Teaching assistant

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Teaching assistants support children with their learning activities in the classroom.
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What does a teaching assistant do?

Teaching assistants support teachers and help children with their educational and social development, both in and out of the classroom. The job will depend on the school and the age of the children.

This role can include:

  • getting the classroom ready for lessons
  • listening to children read, reading to them or telling them stories
  • helping children who need extra support to complete tasks
  • helping teachers to plan learning activities and complete records
  • supporting teachers in managing class behaviour
  • supervising group activities
  • looking after children who are upset or have had accidents
  • clearing away materials and equipment after lessons
  • helping with outings and sports events
  • taking part in training
  • carrying out administrative tasks

You'll also support children with particular needs, working with them individually or in small groups.

In some schools you could have a specialism, such as literacy, numeracy or special educational needs (SEN). If you are bilingual, you might do more work with children whose first language is not English.

At secondary level, you're likely to concentrate on working with individuals and small groups and, depending on the subject, you may help with 'practicals', for example in science.

Higher Level Teaching Assistant

Higher Level Teaching Assistant (HLTA) have more responsibility. This can include:

  • working alongside teachers to support learning activities
  • helping to plan lessons and prepare teaching materials
  • acting as a specialist assistant for particular subjects
  • leading classes under the direction of the teacher
  • supervising other support staff

This role may also involve assessing, recording and reporting on children's progress.


What do I need to do to become a teaching assistant?

Individual schools set their own entry requirements and decide which qualifications and experience they want. You can get an idea of what you're likely to need by looking at jobs advertised locally or by checking your LEA's vacancies online.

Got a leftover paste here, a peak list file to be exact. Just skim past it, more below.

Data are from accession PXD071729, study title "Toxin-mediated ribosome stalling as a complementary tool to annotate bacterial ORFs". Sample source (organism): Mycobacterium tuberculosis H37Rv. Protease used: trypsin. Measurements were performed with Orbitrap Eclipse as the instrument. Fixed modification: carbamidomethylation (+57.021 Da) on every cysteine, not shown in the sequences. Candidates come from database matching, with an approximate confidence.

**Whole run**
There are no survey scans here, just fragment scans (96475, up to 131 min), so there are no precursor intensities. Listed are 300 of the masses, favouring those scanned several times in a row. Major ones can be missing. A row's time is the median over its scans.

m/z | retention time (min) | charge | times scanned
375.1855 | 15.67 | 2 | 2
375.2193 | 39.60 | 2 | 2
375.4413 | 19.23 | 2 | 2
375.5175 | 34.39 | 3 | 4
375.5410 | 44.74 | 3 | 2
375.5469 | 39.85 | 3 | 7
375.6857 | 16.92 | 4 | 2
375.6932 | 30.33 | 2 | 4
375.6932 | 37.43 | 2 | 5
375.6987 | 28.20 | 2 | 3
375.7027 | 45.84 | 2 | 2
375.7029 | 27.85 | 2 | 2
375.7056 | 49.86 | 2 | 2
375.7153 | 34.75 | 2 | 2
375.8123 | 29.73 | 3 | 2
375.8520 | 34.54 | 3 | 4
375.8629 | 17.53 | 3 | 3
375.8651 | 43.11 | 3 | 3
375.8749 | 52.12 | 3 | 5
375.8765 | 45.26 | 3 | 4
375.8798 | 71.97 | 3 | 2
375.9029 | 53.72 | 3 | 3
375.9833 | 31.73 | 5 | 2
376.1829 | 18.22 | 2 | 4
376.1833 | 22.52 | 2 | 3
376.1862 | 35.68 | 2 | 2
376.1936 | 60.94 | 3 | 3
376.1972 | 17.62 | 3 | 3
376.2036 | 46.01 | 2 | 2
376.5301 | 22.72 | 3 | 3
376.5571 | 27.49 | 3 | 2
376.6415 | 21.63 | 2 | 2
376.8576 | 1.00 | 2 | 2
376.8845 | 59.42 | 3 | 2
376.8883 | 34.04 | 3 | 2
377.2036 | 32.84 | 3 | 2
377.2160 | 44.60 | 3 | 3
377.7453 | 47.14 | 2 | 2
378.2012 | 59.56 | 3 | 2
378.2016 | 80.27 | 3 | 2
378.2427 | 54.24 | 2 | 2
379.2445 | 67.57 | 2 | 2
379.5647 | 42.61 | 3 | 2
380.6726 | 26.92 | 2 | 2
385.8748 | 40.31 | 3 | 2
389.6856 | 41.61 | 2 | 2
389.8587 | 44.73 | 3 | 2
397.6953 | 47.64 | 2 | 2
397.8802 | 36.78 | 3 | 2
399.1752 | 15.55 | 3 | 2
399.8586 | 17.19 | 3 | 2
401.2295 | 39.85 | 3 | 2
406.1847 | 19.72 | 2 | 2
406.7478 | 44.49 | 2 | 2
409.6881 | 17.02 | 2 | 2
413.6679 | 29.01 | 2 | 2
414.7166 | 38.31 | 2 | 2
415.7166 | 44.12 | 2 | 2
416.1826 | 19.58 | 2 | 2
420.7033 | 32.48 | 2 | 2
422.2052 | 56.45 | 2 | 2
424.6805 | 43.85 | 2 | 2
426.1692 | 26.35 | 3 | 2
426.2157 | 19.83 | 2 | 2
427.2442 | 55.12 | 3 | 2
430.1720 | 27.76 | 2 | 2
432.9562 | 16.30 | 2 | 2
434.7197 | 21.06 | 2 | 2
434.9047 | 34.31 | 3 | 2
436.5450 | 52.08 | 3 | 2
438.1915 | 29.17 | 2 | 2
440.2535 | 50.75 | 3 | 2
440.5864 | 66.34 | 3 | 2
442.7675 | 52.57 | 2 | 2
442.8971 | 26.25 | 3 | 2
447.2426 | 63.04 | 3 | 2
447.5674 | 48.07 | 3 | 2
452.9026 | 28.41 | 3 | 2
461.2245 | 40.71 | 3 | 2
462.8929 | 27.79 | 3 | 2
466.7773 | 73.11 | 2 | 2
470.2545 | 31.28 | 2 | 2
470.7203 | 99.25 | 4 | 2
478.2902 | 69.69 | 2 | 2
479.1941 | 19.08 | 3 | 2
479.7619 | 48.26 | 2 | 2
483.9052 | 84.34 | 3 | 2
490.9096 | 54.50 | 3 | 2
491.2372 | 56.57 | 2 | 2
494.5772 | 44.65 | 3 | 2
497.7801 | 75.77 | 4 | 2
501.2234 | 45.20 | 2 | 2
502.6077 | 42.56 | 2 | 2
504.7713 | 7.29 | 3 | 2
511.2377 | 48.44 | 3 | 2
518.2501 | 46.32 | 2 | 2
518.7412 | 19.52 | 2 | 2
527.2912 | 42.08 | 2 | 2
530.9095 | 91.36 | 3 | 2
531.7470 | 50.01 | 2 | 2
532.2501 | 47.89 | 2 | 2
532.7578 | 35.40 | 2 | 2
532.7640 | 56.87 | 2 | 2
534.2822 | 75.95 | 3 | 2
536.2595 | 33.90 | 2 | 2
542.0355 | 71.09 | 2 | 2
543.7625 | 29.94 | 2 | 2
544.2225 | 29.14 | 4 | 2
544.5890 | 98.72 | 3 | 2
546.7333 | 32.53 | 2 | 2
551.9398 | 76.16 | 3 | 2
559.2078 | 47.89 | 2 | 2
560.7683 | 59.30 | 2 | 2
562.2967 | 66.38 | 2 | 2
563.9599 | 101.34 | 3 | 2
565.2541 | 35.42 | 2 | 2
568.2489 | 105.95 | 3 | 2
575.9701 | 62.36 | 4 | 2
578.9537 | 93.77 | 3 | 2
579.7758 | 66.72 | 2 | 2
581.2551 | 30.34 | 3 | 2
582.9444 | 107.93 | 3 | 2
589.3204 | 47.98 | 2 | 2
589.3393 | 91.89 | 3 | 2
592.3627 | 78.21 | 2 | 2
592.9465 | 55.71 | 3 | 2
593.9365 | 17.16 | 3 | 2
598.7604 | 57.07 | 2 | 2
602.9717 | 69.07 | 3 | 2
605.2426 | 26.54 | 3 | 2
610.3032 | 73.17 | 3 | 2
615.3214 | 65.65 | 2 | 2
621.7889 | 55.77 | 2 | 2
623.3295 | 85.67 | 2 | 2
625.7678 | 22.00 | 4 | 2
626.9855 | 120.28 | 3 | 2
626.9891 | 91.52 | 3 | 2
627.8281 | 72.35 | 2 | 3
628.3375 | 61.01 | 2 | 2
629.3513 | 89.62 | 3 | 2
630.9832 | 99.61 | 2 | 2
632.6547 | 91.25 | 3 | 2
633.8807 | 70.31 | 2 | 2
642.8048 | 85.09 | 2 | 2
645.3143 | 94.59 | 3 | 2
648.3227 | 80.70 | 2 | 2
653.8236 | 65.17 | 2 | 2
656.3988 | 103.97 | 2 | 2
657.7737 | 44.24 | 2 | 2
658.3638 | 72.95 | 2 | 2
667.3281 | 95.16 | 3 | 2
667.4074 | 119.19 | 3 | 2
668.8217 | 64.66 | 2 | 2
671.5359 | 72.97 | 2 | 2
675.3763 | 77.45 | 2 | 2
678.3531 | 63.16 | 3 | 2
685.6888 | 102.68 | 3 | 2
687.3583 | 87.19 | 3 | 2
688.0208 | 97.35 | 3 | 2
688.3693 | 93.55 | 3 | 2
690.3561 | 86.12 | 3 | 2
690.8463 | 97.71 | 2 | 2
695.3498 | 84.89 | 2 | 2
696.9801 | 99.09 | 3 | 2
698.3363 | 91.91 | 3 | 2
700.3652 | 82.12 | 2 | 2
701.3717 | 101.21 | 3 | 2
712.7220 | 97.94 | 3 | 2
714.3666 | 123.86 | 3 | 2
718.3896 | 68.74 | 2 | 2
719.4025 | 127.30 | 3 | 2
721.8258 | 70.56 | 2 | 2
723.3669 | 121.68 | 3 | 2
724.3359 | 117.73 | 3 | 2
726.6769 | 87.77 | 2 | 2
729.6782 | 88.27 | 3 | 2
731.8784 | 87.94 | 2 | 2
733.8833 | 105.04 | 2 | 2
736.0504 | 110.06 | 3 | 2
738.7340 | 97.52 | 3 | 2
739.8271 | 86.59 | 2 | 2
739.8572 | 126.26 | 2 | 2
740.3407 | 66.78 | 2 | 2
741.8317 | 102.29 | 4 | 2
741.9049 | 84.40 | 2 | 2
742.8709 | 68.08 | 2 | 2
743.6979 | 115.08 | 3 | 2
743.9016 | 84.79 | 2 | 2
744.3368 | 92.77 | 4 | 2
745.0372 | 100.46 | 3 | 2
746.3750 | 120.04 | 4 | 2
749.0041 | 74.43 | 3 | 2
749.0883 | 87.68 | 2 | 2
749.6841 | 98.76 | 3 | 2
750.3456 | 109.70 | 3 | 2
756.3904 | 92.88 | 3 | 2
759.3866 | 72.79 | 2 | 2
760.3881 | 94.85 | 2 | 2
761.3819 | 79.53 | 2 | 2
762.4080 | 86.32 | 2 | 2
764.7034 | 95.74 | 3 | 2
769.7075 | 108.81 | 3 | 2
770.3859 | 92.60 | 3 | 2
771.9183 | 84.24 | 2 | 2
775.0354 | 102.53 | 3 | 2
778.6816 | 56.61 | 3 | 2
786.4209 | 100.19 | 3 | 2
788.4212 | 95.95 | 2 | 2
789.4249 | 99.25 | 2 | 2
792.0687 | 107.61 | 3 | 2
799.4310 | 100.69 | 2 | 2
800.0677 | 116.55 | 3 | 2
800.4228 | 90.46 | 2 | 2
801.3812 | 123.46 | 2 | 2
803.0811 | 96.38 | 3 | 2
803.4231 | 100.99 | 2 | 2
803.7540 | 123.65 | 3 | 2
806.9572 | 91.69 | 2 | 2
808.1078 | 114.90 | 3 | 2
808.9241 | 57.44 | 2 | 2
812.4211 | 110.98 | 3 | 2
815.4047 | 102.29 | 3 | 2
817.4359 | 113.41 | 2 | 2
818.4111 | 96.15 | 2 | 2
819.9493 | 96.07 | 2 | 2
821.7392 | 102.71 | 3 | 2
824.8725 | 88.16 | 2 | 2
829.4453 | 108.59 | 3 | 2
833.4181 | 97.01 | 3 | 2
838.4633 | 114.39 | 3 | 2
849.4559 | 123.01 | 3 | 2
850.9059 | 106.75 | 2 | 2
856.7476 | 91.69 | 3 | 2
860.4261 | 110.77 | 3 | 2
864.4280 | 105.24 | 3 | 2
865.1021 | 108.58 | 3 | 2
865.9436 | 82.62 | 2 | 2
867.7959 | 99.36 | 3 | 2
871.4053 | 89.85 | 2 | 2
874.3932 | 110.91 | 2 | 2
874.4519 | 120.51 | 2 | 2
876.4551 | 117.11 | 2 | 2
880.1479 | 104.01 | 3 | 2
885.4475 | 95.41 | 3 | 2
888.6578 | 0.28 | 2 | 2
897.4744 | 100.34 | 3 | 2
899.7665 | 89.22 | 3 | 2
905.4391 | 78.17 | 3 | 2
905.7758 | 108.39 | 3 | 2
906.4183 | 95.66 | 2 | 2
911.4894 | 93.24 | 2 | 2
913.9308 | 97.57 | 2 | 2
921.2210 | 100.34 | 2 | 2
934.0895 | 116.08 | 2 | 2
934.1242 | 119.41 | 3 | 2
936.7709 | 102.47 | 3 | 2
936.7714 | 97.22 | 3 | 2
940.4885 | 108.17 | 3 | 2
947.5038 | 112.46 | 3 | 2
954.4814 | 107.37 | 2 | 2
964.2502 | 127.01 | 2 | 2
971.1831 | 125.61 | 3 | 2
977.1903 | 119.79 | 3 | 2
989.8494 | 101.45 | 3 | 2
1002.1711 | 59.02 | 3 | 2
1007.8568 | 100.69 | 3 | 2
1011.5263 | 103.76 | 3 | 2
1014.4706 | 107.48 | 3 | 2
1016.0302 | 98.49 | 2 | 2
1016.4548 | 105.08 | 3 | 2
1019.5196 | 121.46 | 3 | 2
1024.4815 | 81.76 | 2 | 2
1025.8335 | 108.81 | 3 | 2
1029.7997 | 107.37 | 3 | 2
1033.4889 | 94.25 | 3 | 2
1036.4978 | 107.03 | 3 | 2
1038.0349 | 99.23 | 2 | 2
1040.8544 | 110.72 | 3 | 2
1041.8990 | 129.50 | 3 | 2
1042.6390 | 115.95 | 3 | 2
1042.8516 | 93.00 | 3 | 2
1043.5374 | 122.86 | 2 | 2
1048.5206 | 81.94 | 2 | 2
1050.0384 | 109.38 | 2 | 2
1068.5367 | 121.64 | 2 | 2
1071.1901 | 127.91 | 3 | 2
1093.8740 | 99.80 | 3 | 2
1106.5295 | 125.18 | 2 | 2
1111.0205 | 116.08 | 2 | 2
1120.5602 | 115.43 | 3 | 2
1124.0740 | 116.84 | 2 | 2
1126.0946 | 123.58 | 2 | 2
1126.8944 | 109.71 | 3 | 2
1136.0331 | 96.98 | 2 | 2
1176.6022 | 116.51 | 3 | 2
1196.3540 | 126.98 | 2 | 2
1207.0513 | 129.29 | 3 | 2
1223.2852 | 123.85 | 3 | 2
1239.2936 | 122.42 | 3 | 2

Previous qualifications in nursery work, childcare, play work or youth work can be useful for finding work. If you have enough experience of working with children or can show employers that you have the right personality and potential, they may take you on and train you on the job. Volunteering to help in a local school for a few hours a week is a good way to start.

The following qualifications are also available for those not yet employed in the role, and for those just new to the job, whether paid or volunteering:

  • Level 2 Award in Support Work in Schools
  • Level 2 Certificate in Supporting Teaching and Learning in Schools

Most paid jobs will require you to have qualifications in literacy and numeracy at GCSE or equivalent.

Before you can begin working with the children, the school will carry out enhanced background checks through the Disclosure and Barring Service (DBS).

You may be able to become a teaching assistant through an apprenticeship scheme. The range of apprenticeships available in your area will depend on the local jobs market and the types of skills employers need from their workers.


Related skills

  • Communication
  • Creativity
  • Interpersonal skills
  • Literacy
  • Numeracy
  • Patience
  • Teamwork

Academic route

  • GCSEs, or equivalent, in English and maths

Vocational route

Level 2 Award in Support Work in Schools
Level 2 Certificate in Supporting Teaching and Learning in Schools

Related subjects

  • English
  • Maths

Where to find out more


Where could I be working?

You would work either in the classroom, or with individual children or small groups in a separate room nearby.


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